Any Lease under the 1993 Act should generally be on the same terms as the existing lease. However, there is provision in the 1993 Act for either party to require that any term of the existing lease is excluded or modified insofar as would be necessary to remedy a defect in the existing Lease or would be reasonable in the circumstances due to a change in law since the date that the renewed Lease would be entered into.
One term that the writer has found arises from time to time is the change in the law brought about by the Landlord and Tenant (Covenants) Act 1995. Where as previously tenants were on the hook for tenant covenants throughout the duration of the term granted by the lease, the 1995 Act changed the law to allow tenants to be released on assignment of the lease meaning that the landlord can only seek to pursue breaches against the current tenant from time to time. The case of Huff -v- Trustees of the Sloane Stanley Estate (no.2) 2007 was an unreported decision in the Leasehold Valuation Tribunal wherein it was successively argued that it would be reasonable to extend the qualified covenant against assignment of the lease in the last 7 years of the term to any assignment during the duration of the lease. The majority of residential leases do not require the landlord’s consent on assignment, although it is more common for valuable leases in private estates in central London. If you have a lease granted prior to October 1996 and you wish to extend it, it may be considered by the tribunal reasonable to insert an appropriate term in the extended lease so the landlord retains this right, not under statue but in the expressed terms of the lease.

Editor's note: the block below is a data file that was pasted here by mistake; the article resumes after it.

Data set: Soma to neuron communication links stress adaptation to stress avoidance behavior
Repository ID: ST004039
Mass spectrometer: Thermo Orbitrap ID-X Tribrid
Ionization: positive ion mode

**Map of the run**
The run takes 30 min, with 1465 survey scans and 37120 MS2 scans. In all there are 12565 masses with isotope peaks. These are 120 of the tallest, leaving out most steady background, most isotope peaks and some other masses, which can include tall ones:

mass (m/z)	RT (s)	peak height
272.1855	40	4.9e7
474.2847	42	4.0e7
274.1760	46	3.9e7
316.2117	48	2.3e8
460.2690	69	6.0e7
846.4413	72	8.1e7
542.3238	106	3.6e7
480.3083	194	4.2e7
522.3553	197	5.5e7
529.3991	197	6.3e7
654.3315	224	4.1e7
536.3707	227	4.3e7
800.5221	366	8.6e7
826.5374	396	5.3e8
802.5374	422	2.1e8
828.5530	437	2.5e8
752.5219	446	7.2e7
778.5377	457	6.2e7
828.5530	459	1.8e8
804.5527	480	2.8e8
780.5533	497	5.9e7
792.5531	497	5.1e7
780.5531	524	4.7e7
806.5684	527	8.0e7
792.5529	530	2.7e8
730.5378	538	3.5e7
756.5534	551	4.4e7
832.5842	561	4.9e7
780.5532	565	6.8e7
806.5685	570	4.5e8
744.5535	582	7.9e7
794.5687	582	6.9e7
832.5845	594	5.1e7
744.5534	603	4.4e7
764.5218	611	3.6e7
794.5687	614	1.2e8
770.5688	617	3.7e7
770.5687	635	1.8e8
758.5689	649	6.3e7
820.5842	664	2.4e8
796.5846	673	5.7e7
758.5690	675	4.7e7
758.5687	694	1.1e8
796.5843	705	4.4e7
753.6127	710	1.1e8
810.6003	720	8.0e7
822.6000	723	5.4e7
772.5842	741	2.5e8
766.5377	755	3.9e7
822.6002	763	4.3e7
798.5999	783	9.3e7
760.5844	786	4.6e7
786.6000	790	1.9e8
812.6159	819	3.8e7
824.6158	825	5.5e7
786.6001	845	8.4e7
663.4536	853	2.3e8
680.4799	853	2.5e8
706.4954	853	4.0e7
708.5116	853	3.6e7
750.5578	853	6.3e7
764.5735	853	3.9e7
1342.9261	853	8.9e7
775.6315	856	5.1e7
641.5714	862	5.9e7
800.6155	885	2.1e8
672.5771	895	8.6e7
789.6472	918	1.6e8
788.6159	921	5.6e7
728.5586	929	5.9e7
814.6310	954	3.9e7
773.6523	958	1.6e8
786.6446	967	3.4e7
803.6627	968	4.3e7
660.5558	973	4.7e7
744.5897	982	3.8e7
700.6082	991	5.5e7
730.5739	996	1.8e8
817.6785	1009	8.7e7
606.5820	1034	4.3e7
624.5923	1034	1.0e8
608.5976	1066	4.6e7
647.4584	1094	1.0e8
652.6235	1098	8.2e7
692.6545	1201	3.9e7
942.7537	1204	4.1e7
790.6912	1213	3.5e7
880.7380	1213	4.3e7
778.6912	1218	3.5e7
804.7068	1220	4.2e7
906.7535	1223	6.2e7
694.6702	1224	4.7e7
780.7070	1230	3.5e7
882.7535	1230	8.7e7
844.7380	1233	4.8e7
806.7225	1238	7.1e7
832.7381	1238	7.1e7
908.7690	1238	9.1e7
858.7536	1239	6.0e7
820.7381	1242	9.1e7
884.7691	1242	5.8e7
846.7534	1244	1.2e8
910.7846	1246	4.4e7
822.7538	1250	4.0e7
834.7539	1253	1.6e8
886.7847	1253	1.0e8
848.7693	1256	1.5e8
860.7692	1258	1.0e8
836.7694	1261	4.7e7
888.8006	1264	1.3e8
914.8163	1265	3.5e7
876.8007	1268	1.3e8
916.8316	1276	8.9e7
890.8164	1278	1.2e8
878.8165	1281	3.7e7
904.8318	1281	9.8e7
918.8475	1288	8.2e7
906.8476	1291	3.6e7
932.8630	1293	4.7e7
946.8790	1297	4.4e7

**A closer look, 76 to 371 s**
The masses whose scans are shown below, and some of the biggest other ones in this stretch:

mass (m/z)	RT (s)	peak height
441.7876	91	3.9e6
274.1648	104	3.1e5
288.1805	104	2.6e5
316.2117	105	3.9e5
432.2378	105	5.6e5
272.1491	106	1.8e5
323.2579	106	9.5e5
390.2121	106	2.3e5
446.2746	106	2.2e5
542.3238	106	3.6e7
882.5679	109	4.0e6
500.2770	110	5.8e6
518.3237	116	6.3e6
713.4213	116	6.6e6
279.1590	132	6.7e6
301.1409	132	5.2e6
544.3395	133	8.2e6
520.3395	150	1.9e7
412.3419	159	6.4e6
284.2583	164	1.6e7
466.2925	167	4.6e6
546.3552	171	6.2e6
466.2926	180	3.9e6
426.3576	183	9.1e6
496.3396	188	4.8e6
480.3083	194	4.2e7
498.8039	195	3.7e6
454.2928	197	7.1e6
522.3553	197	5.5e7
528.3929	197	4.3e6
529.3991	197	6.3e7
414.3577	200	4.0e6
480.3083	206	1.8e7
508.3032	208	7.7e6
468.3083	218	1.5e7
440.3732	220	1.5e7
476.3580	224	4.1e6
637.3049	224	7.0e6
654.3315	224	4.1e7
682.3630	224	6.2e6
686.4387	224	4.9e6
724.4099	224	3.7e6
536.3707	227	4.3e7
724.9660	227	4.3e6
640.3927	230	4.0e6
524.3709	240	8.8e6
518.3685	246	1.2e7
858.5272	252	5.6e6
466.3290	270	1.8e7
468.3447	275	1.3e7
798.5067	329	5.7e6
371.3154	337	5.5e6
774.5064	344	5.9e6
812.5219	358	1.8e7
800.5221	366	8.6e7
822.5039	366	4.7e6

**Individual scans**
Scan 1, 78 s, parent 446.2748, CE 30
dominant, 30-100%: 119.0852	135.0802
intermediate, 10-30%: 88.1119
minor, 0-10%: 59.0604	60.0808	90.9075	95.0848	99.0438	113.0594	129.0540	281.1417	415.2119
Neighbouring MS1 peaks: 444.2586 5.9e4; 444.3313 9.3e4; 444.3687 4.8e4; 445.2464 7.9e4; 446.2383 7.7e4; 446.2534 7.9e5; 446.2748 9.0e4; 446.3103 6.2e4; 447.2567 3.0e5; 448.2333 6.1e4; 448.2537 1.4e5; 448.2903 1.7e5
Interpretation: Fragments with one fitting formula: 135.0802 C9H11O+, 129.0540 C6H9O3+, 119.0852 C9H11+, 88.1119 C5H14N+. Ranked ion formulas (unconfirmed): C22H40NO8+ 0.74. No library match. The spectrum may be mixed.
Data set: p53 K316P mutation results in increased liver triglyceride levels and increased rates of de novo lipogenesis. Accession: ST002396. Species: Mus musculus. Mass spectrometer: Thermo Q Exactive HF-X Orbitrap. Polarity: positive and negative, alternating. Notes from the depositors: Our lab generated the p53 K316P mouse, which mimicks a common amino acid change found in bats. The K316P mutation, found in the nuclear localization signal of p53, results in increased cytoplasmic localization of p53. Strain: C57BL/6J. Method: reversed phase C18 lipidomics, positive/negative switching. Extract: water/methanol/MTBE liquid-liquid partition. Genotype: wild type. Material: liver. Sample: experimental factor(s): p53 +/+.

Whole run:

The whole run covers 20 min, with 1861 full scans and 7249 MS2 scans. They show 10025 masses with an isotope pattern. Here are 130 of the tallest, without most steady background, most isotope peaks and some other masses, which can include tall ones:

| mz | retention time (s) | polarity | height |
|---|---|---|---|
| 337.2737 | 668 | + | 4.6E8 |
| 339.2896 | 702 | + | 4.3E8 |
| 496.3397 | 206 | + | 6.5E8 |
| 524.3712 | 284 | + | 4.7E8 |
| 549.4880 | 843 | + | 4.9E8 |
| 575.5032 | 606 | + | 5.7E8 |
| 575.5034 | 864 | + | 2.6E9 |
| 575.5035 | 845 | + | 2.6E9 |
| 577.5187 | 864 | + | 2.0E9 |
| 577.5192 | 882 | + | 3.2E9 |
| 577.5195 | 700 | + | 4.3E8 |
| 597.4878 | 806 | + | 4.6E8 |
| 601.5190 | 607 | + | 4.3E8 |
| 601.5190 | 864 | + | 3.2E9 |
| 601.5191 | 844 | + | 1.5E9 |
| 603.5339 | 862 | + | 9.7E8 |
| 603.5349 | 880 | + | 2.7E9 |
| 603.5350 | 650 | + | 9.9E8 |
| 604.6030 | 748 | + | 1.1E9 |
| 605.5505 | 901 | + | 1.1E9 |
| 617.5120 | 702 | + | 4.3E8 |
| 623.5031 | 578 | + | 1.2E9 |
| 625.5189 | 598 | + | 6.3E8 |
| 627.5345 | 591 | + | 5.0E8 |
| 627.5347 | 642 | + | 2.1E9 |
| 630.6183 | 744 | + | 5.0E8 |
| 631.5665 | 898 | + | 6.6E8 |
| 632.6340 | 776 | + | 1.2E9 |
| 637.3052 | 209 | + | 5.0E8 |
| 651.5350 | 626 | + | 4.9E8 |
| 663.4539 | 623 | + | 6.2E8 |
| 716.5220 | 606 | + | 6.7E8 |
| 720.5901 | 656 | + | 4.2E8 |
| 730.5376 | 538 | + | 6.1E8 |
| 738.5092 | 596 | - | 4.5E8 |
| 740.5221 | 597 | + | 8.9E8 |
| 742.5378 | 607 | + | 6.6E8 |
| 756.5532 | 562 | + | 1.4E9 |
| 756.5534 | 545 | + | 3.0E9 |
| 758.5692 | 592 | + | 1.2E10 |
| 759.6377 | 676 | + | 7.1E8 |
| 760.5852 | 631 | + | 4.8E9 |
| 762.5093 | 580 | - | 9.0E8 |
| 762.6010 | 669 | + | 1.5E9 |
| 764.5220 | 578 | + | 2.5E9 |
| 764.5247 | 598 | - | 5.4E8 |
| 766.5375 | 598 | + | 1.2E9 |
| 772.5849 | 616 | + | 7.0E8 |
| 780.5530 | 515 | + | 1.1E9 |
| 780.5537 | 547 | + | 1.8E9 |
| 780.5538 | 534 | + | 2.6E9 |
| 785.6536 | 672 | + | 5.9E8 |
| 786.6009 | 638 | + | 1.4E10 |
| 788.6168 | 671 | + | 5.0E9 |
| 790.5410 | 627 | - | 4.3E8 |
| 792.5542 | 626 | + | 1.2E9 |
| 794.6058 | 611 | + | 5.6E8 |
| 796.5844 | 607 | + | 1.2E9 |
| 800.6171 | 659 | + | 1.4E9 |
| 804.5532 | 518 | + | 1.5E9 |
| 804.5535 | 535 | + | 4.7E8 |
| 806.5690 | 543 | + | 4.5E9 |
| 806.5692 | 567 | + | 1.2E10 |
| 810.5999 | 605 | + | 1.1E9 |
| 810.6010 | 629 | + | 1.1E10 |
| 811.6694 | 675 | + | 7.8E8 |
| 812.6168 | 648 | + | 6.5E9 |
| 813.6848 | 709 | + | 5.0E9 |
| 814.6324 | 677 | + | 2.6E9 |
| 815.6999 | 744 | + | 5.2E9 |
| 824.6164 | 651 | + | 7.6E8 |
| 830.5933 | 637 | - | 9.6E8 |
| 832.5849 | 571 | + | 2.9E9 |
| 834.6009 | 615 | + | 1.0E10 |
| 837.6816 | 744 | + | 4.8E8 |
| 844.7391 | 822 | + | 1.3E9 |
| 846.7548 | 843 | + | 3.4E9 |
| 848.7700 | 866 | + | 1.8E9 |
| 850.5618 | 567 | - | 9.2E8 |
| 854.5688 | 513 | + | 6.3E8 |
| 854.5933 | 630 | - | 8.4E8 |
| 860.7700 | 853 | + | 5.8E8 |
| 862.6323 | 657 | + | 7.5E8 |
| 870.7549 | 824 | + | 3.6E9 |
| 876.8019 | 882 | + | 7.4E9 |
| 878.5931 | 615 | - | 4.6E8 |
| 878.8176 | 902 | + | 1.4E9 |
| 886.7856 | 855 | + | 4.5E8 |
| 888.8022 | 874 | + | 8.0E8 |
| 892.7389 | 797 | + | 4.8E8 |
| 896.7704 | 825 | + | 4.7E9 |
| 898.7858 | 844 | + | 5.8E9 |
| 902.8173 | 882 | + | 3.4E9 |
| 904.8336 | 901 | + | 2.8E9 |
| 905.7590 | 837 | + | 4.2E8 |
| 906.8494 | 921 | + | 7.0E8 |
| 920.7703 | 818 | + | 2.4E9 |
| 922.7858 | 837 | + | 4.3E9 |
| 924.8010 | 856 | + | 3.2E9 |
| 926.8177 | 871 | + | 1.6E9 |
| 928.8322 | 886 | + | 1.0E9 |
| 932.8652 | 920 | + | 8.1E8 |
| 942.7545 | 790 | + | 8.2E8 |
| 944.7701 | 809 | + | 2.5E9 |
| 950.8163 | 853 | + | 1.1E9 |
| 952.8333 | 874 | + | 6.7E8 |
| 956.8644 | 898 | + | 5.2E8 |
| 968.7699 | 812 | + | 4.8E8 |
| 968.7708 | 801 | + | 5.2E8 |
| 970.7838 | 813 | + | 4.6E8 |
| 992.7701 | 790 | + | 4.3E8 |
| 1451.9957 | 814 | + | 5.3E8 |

In the view of the writer, it would be fairer for the extended lease to include a requirement for a guarantee from the outgoing tenant guaranteeing the observance of any future tenants of the Lease in respect of the tenant covenants. This would not place either the landlord or the tenant in any worse situation than either was in under the terms of the existing lease. Perhaps it might be argued that the tenant would be on the hook for a longer period than had been granted under the existing lease but perhaps the counter argument here would be that if the landlord had renegotiated a lease extension outside of the statutory procedure, they might be free to require an authorised guarantee agreement in compensation of the change of the law following Landlord and Tenant (Covenants) Act 1995. In reality, landlords do not do this. We find that they are not interested in the covenant of any outgoing tenant and instead focus on the forfeiture provisions in the lease and would take action in this respect against the outgoing tenant. However, food for thought.
If you have any queries with regard to leasehold extensions or enfranchisement, please contact Nicky Cleightonhills on email@example.com or 0207 7035034.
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